(October 23, 2013) – Hedge funds and alternatives are
suffering from a lack of experienced and independent directors on their boards,
leading to an industry-wide failing on fund governance, investors have
Pension funds, consultants, fund of funds, private banks,
and sovereign wealth funds were quizzed by independent fund governance provider
Carne Group on issues of conflicts of interest at long only and alternative
funds. The results showed an alarming lack of trust in these fund managers to
manage conflicts well.
Some 95% of investors would welcome an industry-generated
code of conduct, rather than further regulation, to combat the governance
issues, and 83% want fund boards to have a majority of independent directors on
them. In addition, 62% want the chairman to be independent.
Investors believe each fund board should have at least three
directors, and that two-thirds of them should be independent. Investors claimed
there was also a dramatic need for greater levels of transparency between the
investment manager and independent directors.
Another key development in the 2013 survey was that for the
first time, a risk management background was considered the most sought after
professional skill for independent fund directors, above the previous top entry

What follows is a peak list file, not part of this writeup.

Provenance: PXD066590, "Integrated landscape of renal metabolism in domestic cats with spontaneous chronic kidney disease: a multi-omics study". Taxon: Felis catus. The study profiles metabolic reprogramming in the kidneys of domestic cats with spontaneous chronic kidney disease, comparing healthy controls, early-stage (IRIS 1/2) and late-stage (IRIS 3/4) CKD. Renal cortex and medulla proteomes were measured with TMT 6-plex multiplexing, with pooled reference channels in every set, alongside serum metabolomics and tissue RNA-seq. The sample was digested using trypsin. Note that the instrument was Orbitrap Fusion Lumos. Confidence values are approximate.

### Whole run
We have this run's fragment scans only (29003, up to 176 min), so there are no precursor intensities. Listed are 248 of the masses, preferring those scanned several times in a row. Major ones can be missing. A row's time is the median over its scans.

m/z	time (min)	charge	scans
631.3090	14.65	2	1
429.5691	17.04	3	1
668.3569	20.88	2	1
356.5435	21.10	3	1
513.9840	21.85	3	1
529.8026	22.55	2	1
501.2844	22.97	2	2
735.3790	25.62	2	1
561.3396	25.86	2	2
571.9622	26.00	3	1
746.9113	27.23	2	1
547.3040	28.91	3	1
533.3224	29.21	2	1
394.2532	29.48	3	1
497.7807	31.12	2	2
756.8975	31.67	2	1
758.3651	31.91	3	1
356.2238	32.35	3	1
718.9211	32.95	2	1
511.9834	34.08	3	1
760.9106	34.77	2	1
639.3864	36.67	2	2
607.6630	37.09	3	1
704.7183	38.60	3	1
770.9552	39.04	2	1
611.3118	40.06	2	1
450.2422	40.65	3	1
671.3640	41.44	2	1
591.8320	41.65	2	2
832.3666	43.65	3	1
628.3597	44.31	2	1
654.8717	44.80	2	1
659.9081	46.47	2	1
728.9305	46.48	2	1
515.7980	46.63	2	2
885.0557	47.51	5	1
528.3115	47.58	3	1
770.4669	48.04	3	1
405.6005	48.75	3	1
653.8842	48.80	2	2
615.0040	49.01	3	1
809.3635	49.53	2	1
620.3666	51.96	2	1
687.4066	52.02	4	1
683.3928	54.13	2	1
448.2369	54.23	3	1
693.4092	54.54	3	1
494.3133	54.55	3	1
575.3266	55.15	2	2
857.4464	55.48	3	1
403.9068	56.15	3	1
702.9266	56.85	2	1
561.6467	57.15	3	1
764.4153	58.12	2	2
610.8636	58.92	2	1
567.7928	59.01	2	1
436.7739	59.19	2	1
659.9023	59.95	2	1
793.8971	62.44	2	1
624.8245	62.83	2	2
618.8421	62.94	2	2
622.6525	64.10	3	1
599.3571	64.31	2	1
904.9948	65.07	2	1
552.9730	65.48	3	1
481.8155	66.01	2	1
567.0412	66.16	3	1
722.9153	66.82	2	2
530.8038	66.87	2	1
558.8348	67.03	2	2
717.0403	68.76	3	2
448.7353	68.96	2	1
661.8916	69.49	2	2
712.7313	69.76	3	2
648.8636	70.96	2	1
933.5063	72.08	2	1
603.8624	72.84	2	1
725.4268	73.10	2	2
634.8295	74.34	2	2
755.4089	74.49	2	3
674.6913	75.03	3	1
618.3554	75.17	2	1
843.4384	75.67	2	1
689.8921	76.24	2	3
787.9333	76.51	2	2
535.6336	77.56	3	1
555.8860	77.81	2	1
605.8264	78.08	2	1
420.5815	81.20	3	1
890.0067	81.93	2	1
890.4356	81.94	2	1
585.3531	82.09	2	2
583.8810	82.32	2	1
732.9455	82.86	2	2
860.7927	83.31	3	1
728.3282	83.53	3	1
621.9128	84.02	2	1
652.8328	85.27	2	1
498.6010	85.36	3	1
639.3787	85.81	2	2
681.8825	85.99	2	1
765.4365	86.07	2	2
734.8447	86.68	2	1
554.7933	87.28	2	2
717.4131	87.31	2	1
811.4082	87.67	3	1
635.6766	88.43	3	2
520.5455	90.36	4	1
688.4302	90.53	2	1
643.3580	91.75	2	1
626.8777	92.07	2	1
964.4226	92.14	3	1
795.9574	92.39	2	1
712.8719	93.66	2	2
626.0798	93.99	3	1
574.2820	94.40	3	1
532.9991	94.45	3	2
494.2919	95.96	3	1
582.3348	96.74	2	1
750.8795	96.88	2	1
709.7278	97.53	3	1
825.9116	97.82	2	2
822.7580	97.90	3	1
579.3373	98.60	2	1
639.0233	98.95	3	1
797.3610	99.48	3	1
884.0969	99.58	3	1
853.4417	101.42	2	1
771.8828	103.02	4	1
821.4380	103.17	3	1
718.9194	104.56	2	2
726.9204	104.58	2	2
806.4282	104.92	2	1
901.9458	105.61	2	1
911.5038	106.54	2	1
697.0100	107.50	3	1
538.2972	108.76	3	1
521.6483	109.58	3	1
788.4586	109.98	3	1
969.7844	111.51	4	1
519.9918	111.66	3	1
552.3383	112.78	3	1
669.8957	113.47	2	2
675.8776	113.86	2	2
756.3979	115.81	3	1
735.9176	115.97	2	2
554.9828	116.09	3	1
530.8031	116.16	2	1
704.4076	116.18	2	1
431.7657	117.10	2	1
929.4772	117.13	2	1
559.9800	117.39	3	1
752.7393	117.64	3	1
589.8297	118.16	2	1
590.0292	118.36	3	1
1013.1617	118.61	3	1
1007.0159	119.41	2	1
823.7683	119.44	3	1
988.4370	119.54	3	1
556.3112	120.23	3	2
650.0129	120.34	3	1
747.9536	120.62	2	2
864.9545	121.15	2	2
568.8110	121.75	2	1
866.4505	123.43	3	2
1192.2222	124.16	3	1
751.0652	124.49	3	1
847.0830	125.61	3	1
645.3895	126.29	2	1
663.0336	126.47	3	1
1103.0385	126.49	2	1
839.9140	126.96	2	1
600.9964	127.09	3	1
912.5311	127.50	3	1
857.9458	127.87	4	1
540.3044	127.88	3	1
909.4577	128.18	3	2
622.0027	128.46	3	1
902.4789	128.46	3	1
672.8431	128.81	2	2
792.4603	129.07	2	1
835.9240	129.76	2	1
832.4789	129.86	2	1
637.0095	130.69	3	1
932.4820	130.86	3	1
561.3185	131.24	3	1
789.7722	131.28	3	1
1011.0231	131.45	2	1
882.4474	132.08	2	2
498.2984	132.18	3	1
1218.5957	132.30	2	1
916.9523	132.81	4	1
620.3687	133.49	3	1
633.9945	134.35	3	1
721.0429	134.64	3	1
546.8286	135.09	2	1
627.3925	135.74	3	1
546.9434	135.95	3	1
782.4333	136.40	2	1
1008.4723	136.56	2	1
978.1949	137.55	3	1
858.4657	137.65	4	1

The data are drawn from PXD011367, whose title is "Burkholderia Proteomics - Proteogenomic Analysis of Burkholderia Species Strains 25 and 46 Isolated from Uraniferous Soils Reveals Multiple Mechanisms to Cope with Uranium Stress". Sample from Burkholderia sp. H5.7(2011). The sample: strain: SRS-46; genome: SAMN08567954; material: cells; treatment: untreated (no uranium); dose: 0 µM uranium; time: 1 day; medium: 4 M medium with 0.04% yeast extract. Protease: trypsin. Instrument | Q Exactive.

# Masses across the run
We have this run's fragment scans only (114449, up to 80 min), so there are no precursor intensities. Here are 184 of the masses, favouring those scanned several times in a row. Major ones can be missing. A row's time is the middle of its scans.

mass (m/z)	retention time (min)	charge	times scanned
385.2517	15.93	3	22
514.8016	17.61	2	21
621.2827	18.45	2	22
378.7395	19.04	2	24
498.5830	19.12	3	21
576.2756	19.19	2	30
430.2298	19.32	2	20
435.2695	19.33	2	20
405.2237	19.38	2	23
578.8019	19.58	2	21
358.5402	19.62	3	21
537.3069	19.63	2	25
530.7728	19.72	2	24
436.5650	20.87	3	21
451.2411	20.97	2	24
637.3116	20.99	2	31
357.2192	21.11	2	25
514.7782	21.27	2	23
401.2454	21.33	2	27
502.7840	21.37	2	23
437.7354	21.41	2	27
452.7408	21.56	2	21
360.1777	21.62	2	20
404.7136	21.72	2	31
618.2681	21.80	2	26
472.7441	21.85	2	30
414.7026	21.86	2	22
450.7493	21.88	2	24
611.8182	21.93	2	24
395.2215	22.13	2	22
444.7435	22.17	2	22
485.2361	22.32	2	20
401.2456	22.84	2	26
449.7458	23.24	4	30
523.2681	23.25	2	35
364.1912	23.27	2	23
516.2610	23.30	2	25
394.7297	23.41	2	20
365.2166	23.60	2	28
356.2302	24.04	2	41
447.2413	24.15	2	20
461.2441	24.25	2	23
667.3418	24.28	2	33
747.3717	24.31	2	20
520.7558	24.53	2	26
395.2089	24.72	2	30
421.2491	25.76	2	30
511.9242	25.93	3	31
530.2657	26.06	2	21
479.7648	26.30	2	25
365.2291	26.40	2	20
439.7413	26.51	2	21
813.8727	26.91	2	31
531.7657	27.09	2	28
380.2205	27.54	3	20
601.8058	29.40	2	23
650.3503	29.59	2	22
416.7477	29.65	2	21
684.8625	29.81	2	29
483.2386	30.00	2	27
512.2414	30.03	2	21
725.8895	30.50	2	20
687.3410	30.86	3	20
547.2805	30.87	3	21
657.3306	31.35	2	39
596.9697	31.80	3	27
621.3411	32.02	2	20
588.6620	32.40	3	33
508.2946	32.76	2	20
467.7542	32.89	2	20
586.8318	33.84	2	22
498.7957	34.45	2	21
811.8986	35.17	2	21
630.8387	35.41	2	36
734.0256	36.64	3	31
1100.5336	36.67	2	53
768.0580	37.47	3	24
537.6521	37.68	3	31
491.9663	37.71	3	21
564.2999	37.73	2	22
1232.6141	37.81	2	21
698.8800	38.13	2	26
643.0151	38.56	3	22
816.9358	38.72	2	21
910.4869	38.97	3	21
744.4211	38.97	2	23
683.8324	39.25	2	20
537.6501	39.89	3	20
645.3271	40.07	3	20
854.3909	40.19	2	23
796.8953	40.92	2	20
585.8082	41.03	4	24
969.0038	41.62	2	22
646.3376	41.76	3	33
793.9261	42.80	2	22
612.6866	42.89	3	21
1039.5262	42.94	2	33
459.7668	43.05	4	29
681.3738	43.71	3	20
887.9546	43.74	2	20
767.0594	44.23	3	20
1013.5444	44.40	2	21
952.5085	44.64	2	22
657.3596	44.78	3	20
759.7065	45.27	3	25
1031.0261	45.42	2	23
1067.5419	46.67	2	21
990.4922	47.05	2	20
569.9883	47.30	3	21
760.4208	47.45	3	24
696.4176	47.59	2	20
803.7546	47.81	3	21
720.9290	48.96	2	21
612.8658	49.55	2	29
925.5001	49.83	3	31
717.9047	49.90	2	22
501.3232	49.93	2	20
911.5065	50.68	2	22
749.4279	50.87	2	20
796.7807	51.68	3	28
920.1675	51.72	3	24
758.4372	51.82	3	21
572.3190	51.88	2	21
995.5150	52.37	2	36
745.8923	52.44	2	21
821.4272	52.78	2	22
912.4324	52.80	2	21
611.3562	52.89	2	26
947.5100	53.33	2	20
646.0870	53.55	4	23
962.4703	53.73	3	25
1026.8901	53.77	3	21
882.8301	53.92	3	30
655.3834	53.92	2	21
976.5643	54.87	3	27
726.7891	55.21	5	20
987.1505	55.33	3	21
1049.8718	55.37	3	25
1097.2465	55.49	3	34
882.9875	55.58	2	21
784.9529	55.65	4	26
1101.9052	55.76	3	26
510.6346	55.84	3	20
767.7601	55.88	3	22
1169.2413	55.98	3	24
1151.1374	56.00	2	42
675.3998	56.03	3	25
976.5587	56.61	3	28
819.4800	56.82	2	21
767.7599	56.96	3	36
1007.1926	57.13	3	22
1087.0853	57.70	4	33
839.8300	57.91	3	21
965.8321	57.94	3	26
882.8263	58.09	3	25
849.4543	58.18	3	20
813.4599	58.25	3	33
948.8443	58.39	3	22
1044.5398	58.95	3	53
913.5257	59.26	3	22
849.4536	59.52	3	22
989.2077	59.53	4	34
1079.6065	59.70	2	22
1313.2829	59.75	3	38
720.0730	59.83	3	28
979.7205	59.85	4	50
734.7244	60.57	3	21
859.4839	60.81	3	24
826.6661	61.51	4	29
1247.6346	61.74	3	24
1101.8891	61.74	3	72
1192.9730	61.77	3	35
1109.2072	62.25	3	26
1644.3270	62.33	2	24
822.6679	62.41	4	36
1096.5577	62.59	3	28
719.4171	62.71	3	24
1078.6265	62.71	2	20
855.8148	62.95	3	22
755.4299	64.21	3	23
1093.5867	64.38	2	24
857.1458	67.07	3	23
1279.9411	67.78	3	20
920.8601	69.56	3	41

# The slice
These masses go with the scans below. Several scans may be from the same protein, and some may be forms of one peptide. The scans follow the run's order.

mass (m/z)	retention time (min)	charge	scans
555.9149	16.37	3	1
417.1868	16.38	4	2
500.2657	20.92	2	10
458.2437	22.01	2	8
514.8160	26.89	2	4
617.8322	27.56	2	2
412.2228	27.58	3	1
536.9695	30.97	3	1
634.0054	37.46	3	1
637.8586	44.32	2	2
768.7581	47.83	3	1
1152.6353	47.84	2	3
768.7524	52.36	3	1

of having a legal background.
“Fund governance has
continued to grow in importance since the 2008 financial crisis. While for some
investors it has always been an issue, the bulk of asset allocators are now
much more focussed on the issue,” the report said.
“One of the contributors to the survey described it as ‘an
undiversifiable risk factor’… Increased volatility in the markets and enhanced
complexity of governance as a legal and regulatory issue are also important
factors causing institutional investors and consultants to focus more attention
The fund managers believed to have the best quality
governance were from the UK, followed by Continental Europe, with the North
American market ranking third. Even then, the UK fund managers only scored a
6.8 out of a possible 10, whole Continental Europe managed 5.8, and the North
American market just 5.6.
Investors believed the conflicts of interest most likely to
take place were at a group level, such as the appointment of service providers
for a fund from within the same financial group. They are also concerned about
trading errors being identified and reported to fund boards correctly, and how
investment and other guideline breaches by the investment manager were handled.
The report concluded by offering four key steps to improve
governance at the fund board level. They are:
1) To appoint fund boards where the majority of directors
are independent and can be clearly identified as such;
2) Ensuring there are four board meetings per year, at least
two of which are in person;
3) To appoint independent directors with at least 10 years
of industry experience and;
4) To demonstrate awareness of conflicts at a fund and
investment manager level with a written conflicts policy.
The full report is expected to be published online in the
next few weeks.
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